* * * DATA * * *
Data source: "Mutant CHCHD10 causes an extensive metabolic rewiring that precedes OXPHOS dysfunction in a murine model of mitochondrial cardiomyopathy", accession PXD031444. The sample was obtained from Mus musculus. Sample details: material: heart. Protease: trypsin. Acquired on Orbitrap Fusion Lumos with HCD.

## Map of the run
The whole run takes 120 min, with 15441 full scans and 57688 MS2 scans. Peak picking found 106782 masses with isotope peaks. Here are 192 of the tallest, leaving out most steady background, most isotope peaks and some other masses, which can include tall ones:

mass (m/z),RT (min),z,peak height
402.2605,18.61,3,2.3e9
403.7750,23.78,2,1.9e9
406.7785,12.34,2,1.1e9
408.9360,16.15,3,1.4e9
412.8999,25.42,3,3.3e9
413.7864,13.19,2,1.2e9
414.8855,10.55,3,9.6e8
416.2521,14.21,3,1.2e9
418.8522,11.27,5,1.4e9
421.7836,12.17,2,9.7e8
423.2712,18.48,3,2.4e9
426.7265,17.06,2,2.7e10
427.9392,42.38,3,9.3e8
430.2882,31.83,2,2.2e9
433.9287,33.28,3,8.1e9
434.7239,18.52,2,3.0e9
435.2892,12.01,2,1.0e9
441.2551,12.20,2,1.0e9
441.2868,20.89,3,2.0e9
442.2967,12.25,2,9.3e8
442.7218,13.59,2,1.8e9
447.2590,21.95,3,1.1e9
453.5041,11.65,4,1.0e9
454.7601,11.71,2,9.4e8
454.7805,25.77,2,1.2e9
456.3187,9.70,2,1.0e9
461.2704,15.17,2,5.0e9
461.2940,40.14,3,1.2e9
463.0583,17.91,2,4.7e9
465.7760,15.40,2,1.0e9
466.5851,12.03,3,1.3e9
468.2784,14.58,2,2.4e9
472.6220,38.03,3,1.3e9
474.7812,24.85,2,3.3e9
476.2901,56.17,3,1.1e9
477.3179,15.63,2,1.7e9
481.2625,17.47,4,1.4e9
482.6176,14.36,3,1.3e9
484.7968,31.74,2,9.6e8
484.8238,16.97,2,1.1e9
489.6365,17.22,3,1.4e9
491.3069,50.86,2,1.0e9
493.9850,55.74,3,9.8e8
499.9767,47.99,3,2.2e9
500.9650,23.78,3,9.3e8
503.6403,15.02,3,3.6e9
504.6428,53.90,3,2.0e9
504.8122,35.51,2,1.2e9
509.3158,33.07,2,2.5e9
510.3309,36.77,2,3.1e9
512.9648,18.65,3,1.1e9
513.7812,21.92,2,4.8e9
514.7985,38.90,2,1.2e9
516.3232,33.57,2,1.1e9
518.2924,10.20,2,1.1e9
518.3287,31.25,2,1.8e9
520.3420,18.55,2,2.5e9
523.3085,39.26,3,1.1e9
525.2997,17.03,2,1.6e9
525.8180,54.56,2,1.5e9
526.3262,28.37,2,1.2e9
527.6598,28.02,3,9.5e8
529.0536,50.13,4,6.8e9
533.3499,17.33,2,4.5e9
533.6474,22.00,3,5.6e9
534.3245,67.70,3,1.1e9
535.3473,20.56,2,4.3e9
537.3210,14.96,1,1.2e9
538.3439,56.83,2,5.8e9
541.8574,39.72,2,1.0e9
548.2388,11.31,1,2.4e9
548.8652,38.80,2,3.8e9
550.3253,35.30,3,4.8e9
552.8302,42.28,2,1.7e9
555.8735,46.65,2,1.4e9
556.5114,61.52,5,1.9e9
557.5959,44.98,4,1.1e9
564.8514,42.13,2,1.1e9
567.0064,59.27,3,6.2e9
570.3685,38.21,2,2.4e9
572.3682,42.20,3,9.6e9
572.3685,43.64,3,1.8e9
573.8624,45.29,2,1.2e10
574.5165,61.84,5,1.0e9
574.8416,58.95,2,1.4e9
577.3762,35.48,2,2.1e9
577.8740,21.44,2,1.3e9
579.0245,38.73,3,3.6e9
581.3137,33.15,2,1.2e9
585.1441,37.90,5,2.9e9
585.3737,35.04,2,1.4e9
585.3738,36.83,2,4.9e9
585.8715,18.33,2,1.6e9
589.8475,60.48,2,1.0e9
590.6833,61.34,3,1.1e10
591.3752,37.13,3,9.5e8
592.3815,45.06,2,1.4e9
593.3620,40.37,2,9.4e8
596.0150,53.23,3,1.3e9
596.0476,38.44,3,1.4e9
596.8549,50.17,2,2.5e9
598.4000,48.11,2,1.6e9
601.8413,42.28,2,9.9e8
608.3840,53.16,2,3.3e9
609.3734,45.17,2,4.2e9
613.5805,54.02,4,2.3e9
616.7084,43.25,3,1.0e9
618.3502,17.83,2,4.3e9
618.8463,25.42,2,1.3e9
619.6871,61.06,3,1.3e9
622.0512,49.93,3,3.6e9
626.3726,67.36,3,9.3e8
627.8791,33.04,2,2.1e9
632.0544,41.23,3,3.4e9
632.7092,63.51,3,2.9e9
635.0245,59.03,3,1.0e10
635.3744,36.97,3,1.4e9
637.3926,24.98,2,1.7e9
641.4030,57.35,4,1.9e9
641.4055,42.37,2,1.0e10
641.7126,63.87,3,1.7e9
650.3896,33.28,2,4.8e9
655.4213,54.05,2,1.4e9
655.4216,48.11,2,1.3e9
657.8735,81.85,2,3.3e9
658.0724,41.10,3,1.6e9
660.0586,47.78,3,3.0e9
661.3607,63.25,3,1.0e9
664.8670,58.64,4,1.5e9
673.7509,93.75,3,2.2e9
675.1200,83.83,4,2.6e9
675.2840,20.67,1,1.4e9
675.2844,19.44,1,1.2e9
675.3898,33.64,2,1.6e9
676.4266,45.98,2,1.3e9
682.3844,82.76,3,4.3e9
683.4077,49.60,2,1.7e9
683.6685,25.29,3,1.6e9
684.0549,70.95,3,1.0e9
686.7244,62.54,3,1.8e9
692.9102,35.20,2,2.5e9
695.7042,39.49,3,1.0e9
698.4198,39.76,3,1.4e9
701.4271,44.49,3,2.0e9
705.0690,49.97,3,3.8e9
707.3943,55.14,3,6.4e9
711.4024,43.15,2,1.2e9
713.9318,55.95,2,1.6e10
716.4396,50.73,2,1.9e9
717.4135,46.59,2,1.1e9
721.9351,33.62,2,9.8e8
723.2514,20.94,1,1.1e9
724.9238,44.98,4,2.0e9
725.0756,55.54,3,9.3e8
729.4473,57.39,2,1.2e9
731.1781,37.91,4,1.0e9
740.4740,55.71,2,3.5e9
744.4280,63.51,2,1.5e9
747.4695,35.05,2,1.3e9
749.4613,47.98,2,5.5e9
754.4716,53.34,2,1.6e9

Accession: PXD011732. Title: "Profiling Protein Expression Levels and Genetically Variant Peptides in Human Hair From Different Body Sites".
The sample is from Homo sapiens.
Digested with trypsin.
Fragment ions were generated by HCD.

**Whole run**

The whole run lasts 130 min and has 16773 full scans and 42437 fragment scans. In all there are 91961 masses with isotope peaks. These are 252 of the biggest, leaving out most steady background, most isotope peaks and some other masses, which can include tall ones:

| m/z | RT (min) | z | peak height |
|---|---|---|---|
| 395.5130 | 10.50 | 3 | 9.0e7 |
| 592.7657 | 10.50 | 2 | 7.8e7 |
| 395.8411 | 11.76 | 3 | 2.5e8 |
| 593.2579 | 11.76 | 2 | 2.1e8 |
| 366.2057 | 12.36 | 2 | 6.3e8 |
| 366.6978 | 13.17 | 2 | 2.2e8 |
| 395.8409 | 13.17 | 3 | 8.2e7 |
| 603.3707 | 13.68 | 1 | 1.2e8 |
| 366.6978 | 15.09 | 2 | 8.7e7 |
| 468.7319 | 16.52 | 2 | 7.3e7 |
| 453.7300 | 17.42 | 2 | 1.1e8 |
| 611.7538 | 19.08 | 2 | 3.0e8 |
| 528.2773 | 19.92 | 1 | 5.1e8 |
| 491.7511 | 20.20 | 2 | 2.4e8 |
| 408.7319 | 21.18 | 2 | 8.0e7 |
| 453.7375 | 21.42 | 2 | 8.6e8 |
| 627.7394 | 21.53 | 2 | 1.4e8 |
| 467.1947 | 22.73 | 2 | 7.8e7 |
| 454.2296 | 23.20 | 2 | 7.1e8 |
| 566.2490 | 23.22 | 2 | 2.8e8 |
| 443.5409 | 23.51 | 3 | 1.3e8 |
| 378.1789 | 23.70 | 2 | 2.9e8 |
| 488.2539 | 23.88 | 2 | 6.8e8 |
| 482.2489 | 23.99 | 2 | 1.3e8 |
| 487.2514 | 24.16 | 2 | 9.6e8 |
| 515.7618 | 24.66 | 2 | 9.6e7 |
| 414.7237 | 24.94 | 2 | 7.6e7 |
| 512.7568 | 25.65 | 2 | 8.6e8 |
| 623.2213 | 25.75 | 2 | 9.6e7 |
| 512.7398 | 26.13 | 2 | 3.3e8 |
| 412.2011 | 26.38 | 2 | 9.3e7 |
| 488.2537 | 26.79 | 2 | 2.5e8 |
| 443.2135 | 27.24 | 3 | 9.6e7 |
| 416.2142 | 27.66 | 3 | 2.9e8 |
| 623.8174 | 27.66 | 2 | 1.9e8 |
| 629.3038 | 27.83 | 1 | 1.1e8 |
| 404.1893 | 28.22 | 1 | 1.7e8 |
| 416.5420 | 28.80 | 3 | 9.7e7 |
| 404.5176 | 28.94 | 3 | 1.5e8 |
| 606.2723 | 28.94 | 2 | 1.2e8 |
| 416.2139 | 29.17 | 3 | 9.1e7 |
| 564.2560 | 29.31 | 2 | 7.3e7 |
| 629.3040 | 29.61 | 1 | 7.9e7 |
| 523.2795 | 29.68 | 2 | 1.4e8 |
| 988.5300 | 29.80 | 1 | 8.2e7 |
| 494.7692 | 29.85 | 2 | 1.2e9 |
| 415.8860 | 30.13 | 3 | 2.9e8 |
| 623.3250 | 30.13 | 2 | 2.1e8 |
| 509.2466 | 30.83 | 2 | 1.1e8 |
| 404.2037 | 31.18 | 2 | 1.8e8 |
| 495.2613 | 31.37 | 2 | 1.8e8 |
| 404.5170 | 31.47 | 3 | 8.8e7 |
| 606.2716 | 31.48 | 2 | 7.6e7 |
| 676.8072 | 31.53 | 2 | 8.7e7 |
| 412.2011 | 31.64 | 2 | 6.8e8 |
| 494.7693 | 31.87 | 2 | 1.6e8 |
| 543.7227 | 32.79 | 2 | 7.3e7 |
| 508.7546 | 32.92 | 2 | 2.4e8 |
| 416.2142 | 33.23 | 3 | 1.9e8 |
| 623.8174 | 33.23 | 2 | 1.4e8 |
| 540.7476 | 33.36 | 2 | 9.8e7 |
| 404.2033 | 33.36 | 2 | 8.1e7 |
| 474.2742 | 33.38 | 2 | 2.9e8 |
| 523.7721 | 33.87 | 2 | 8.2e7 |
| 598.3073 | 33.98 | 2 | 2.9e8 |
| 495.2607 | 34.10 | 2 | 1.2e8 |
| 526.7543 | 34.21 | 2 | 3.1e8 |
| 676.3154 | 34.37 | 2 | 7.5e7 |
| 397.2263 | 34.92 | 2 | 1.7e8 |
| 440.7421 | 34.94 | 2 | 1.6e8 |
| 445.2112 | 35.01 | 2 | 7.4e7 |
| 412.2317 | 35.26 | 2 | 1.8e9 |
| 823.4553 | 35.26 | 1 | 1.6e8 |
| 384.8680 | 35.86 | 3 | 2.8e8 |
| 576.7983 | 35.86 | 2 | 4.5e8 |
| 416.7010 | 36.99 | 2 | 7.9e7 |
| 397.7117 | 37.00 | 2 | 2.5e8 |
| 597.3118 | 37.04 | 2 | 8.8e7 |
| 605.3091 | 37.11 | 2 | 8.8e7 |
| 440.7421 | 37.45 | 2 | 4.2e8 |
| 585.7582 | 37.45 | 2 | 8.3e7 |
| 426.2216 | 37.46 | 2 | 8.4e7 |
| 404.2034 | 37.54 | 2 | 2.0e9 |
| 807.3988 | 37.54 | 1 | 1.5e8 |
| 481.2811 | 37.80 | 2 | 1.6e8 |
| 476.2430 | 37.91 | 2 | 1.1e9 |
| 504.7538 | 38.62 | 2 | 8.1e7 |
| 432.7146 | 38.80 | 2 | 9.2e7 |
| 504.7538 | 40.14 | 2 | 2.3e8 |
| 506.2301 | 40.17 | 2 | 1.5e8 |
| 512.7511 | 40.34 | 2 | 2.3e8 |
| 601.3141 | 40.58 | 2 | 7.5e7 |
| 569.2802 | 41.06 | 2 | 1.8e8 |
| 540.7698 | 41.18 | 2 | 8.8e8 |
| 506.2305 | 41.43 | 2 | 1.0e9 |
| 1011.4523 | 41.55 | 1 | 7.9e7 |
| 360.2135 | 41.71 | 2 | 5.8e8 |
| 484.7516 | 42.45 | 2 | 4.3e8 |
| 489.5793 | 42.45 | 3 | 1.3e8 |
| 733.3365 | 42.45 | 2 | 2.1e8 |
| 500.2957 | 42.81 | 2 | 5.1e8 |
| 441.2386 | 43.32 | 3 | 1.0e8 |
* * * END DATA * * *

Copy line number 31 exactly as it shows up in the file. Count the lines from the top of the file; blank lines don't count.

461.2704,15.17,2,5.0e9